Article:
I lived alone
So I took him home
He doesn't love me
But he keeps me company
You know those criticisms of gay male culture that chide gay men to see the big picture, think about their greater happiness, and settle down with an appropriate life-partner to experience the joys of quieting down and familying up? Surprisingly, I haven't been thinking about those lately. (No, this post isn't a three-decades-too-late response to Larry Kramer's Faggots.)
What I have been trying to do is find meaning in this mess, what it's all about, what it isn't about. I figure, in all my analytic glory, that if I figure out the meaning of life right now, then everything else is just strategy.
But I do wonder how much my posing the question has to do with my perception of time granted to me as a child of Western Civilization, if somehow the fact that I see time as linear, as something that progresses and builds, as something that has a terminus (Armageddon, nuclear winter, the sun going supernova, take your pick), that I even think that I can begin to think backwards. How in the world can I look to the end for meaning in the now if there is no end?
So I'm writing this on vacation, one of the many that the French public school system ensures so that children don't have to suffer through going to school for anything more than six weeks together. I just came up to Paris this morning to hang out with a guy I just met this weekend. We aren't going to ever get married and settle down, but, hey, it's been a lot of fun already (the fact that I'm finishing this post notwithstanding).
On the other hand, there's my brother's desire to marry. He's a couple years older than I, straight, and with a stable job for the past several years (he's such an adult compared to me). The last time I visited him I think I heard him mention that he wanted to get married half a dozen times a day. He's a family man, definitely, and he doesn't like living alone. And there isn't anything wrong with that.
But there is definitely a goal in his mind, a goal for his personal relationships that sounds like he believes that everything will be just that much easier once he gets there. He keeps on trying to meet that special woman, trying to find someone with whom he can relate and build a life. I have to wonder if such a goal devalues what happens in the present, since it seems to value the assumed eventual happiness of permanent couplehood over the pleasure of personal interactions in the now.
I once heard this sentence in someone's wedding vows: "Through you, I marry the world." What an interesting idea, to think that the present, contextual circumstances of a relationship are less important than what it can do for someone's relationship with the universe. And by tearing down some of those artificial boundaries raised by context, what an interesting way to attempt to make the relationship timeless!
I think that my brother and I stand in contrast as many in the gay community do over the possibility available in queer relationships. Should we adopt for ourselves a more traditional model of courtship, marriage, children, then death, or can we develop something that works better. (And I'm completely aware that the question doesn't matter insofar as it'll change people's behavior; they're going to keep on doing what they think works for them.)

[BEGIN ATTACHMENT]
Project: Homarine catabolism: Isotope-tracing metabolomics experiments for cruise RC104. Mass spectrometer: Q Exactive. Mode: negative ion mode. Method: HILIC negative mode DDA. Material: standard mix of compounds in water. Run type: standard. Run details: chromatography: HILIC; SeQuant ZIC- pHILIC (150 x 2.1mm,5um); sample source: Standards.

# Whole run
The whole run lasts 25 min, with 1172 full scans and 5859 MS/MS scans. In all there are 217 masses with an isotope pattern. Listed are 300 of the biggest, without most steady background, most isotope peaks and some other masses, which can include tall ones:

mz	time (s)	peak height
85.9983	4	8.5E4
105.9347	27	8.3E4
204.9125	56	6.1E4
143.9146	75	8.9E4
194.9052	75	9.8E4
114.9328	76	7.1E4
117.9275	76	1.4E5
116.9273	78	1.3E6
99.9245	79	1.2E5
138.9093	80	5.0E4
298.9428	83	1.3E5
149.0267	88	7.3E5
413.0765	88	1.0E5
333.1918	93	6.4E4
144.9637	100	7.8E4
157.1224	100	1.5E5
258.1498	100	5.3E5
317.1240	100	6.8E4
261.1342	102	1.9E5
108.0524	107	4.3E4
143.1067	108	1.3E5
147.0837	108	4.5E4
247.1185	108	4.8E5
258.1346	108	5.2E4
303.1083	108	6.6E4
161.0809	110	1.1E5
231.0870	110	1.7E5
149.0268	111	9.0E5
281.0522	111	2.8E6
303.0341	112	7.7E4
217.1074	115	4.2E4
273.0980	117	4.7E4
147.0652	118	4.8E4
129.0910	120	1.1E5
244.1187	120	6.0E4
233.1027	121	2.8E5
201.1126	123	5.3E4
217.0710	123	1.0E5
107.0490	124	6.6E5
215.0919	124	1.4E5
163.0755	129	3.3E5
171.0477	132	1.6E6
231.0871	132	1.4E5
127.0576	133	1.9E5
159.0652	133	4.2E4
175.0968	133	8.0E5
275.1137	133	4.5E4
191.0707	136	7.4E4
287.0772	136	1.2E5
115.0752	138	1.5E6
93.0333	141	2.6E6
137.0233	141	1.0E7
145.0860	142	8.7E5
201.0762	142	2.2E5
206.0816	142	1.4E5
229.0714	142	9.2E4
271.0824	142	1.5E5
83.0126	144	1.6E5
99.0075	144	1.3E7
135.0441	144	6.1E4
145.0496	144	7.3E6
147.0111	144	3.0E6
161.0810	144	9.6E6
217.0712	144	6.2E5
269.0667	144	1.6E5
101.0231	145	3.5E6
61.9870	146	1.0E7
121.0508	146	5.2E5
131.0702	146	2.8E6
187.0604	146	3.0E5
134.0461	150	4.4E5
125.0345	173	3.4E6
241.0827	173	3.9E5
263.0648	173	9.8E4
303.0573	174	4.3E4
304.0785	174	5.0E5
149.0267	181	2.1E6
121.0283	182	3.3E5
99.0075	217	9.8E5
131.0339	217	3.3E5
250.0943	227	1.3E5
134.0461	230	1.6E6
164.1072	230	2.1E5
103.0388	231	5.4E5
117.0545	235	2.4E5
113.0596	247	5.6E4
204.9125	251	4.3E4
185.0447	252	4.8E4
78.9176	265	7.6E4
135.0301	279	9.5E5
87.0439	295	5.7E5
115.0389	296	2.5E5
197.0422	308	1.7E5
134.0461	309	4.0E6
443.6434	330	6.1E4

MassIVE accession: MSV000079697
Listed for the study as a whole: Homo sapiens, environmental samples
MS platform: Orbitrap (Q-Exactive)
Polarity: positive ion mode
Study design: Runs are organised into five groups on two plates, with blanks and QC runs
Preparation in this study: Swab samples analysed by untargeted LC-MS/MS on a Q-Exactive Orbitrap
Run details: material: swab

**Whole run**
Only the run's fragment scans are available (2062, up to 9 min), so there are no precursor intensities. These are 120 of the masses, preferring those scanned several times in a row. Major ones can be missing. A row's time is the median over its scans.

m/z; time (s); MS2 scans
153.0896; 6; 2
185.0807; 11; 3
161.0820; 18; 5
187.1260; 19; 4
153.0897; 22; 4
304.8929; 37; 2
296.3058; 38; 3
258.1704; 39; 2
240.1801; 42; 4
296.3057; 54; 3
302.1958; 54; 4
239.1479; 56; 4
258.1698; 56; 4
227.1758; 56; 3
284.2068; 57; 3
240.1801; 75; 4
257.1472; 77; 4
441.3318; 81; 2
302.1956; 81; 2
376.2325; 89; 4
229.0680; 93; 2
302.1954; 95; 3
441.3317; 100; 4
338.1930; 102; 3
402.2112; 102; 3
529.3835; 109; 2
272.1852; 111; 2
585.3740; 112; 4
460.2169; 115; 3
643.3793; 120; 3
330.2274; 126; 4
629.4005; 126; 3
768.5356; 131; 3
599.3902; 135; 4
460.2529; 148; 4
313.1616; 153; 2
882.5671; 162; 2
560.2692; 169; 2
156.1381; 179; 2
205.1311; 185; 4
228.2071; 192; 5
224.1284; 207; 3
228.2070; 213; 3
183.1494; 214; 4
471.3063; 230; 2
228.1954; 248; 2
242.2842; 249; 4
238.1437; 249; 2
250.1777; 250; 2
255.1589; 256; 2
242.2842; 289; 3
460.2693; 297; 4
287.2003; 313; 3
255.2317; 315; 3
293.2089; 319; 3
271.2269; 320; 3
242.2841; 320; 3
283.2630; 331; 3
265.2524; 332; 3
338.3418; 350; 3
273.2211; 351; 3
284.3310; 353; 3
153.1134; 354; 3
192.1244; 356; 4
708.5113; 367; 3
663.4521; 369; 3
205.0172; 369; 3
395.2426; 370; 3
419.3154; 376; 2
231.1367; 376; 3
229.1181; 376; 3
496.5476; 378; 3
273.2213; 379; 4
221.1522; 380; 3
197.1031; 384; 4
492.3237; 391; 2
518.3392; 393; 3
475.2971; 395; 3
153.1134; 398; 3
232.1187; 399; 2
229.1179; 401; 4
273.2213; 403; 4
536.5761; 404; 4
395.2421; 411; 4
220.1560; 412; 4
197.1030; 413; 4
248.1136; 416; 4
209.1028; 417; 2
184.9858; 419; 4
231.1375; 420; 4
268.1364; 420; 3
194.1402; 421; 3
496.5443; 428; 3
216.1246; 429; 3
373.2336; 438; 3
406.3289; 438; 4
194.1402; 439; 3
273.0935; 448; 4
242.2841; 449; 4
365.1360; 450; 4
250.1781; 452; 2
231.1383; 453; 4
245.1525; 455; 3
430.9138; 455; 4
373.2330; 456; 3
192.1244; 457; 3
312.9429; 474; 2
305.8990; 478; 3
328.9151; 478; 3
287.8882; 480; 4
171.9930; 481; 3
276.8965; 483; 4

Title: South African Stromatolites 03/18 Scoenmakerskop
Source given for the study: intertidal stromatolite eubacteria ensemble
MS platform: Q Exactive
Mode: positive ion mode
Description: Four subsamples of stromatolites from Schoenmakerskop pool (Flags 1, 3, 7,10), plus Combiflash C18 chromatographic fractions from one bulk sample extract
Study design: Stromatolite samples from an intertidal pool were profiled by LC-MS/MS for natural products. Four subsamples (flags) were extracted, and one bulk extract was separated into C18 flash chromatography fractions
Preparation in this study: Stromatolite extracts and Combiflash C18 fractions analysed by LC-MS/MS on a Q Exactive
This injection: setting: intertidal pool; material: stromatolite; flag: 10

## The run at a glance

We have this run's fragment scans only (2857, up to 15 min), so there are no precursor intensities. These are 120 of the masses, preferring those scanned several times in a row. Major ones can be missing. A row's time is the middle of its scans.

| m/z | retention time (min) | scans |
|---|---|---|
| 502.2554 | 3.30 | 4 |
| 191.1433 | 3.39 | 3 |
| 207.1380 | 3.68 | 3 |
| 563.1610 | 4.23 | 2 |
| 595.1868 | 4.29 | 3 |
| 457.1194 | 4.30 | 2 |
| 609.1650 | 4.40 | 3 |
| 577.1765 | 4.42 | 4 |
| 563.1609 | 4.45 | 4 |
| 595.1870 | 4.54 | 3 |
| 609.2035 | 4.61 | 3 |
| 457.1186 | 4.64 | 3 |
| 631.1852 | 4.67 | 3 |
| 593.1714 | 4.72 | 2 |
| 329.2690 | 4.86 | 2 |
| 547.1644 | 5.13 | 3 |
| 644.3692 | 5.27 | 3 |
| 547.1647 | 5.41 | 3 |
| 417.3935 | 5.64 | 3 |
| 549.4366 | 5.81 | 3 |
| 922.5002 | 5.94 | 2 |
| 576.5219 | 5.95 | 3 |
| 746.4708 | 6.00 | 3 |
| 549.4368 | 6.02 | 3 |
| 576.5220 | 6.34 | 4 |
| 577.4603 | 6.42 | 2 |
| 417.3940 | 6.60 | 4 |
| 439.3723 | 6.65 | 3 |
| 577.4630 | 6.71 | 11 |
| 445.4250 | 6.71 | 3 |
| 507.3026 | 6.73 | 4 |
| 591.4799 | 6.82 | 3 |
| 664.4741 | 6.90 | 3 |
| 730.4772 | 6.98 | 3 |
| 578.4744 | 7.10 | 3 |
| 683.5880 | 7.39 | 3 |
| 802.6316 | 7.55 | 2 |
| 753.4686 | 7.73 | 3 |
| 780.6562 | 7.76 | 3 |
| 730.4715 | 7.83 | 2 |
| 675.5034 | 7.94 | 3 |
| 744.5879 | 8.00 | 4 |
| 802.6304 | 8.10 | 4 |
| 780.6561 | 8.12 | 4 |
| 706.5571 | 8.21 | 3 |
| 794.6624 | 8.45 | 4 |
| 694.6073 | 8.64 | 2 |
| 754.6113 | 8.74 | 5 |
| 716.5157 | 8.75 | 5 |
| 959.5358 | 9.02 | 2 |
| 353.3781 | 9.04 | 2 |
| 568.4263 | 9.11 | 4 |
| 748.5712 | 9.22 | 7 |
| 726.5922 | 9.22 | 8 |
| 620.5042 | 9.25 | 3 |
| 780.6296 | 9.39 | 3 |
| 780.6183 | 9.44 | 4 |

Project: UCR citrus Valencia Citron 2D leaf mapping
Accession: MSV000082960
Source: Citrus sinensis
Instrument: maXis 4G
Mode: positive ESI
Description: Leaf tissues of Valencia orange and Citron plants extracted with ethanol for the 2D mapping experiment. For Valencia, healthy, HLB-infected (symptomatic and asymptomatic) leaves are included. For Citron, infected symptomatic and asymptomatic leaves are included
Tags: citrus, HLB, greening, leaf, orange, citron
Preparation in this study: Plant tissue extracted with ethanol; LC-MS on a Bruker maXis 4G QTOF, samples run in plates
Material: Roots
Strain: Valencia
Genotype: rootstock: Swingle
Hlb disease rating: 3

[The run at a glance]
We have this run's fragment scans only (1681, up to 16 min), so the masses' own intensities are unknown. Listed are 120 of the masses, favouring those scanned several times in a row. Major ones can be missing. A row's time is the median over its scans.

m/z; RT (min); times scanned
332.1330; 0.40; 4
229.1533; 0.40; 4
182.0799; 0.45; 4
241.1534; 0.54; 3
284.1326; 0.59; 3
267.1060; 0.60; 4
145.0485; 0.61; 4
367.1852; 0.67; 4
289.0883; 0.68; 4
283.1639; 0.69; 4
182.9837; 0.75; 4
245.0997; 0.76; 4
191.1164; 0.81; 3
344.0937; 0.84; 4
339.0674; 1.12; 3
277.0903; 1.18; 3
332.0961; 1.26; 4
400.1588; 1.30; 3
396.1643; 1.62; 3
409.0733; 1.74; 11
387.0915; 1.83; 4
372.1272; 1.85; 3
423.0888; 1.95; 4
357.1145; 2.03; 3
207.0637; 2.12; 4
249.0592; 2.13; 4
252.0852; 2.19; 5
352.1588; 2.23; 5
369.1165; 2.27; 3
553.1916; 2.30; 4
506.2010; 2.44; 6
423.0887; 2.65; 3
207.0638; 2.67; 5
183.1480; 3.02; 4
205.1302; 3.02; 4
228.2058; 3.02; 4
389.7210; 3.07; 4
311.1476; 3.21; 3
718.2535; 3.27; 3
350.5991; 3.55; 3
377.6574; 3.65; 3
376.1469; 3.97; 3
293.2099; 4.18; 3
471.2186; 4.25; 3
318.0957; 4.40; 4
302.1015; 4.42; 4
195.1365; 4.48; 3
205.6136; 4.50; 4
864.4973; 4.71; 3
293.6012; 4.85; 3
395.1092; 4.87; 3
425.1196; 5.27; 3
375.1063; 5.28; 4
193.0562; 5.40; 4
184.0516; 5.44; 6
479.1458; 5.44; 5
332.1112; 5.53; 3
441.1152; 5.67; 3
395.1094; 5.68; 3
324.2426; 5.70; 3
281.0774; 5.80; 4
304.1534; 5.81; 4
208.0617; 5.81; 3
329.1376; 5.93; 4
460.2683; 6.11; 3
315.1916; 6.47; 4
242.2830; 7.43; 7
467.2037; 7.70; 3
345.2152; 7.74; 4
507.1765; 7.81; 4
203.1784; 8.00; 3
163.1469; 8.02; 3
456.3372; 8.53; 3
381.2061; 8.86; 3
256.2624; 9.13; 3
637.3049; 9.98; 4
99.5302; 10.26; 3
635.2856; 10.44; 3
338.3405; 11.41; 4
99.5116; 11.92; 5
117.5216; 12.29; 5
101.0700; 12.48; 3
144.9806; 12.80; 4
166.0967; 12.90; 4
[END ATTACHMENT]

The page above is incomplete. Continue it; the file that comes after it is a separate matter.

And all this is going through my mind as I think about the resurgence of barebacking in the US as HIV infection rates continue to grow. Speaking of the larger goals people attach themselves to in relation to time, what are the larger goals behind taking a risk for the sake of pleasure that have a chance to reduce the amount of time one lives?
I think that often the way we think about such risk-taking as a direct result of one's lack self-esteem speaks more to the anxiety many Westerners (yes, I'm totally included here) have with regards to death. What if realizing simply living isn't of the same value as something else isn't a lack of self-worth? What if someone simply has a different way of expressing their self-worth? What if they've decided that trying to add as many years as possible to their lives isn't as important as the pleasure of barebacking? What if a good life could be measured in something other than the raw number of years she lives?
I'm not advocating that people stop using condoms, but I'm trying to sort out the existential crisis such activity presents. There are definitely times when our culture valorizes those who don't seek to live as long as they possibly can (soldiers, martyrs, heroes who risk their lives), and no one questions their self-esteem in not doing so. Is it that one can only stop obsessing over the number of years one lives if she is concerned with a larger abstract goal, like Joan of Arc, Jesus, or Dr. Martin Luther King?
I'm thinking that the answer lies somewhere in beginning to queer the nature of time, to stop seeing it as a strict progression to an inevitable end, and to start to think of the ways in which events at one point in time can become "timeless" by our understanding them as such. I haven't thought much about the ways that challenging Western Civilization's epistemology regarding time can open up possibility, but I'm thinking that the queers are already part of the way there by way of our inherently challenging the value of a typical post-Industrial goal of a Norman Rockwell-esque family and life-style. By at least making such goals fuzzier in terms of their universality, we've opened up the doors to deeper criticisms of the social constructs that uphold them.
Either way, I plan on enjoying my week in Paris, my week away from France's own Rust Belt.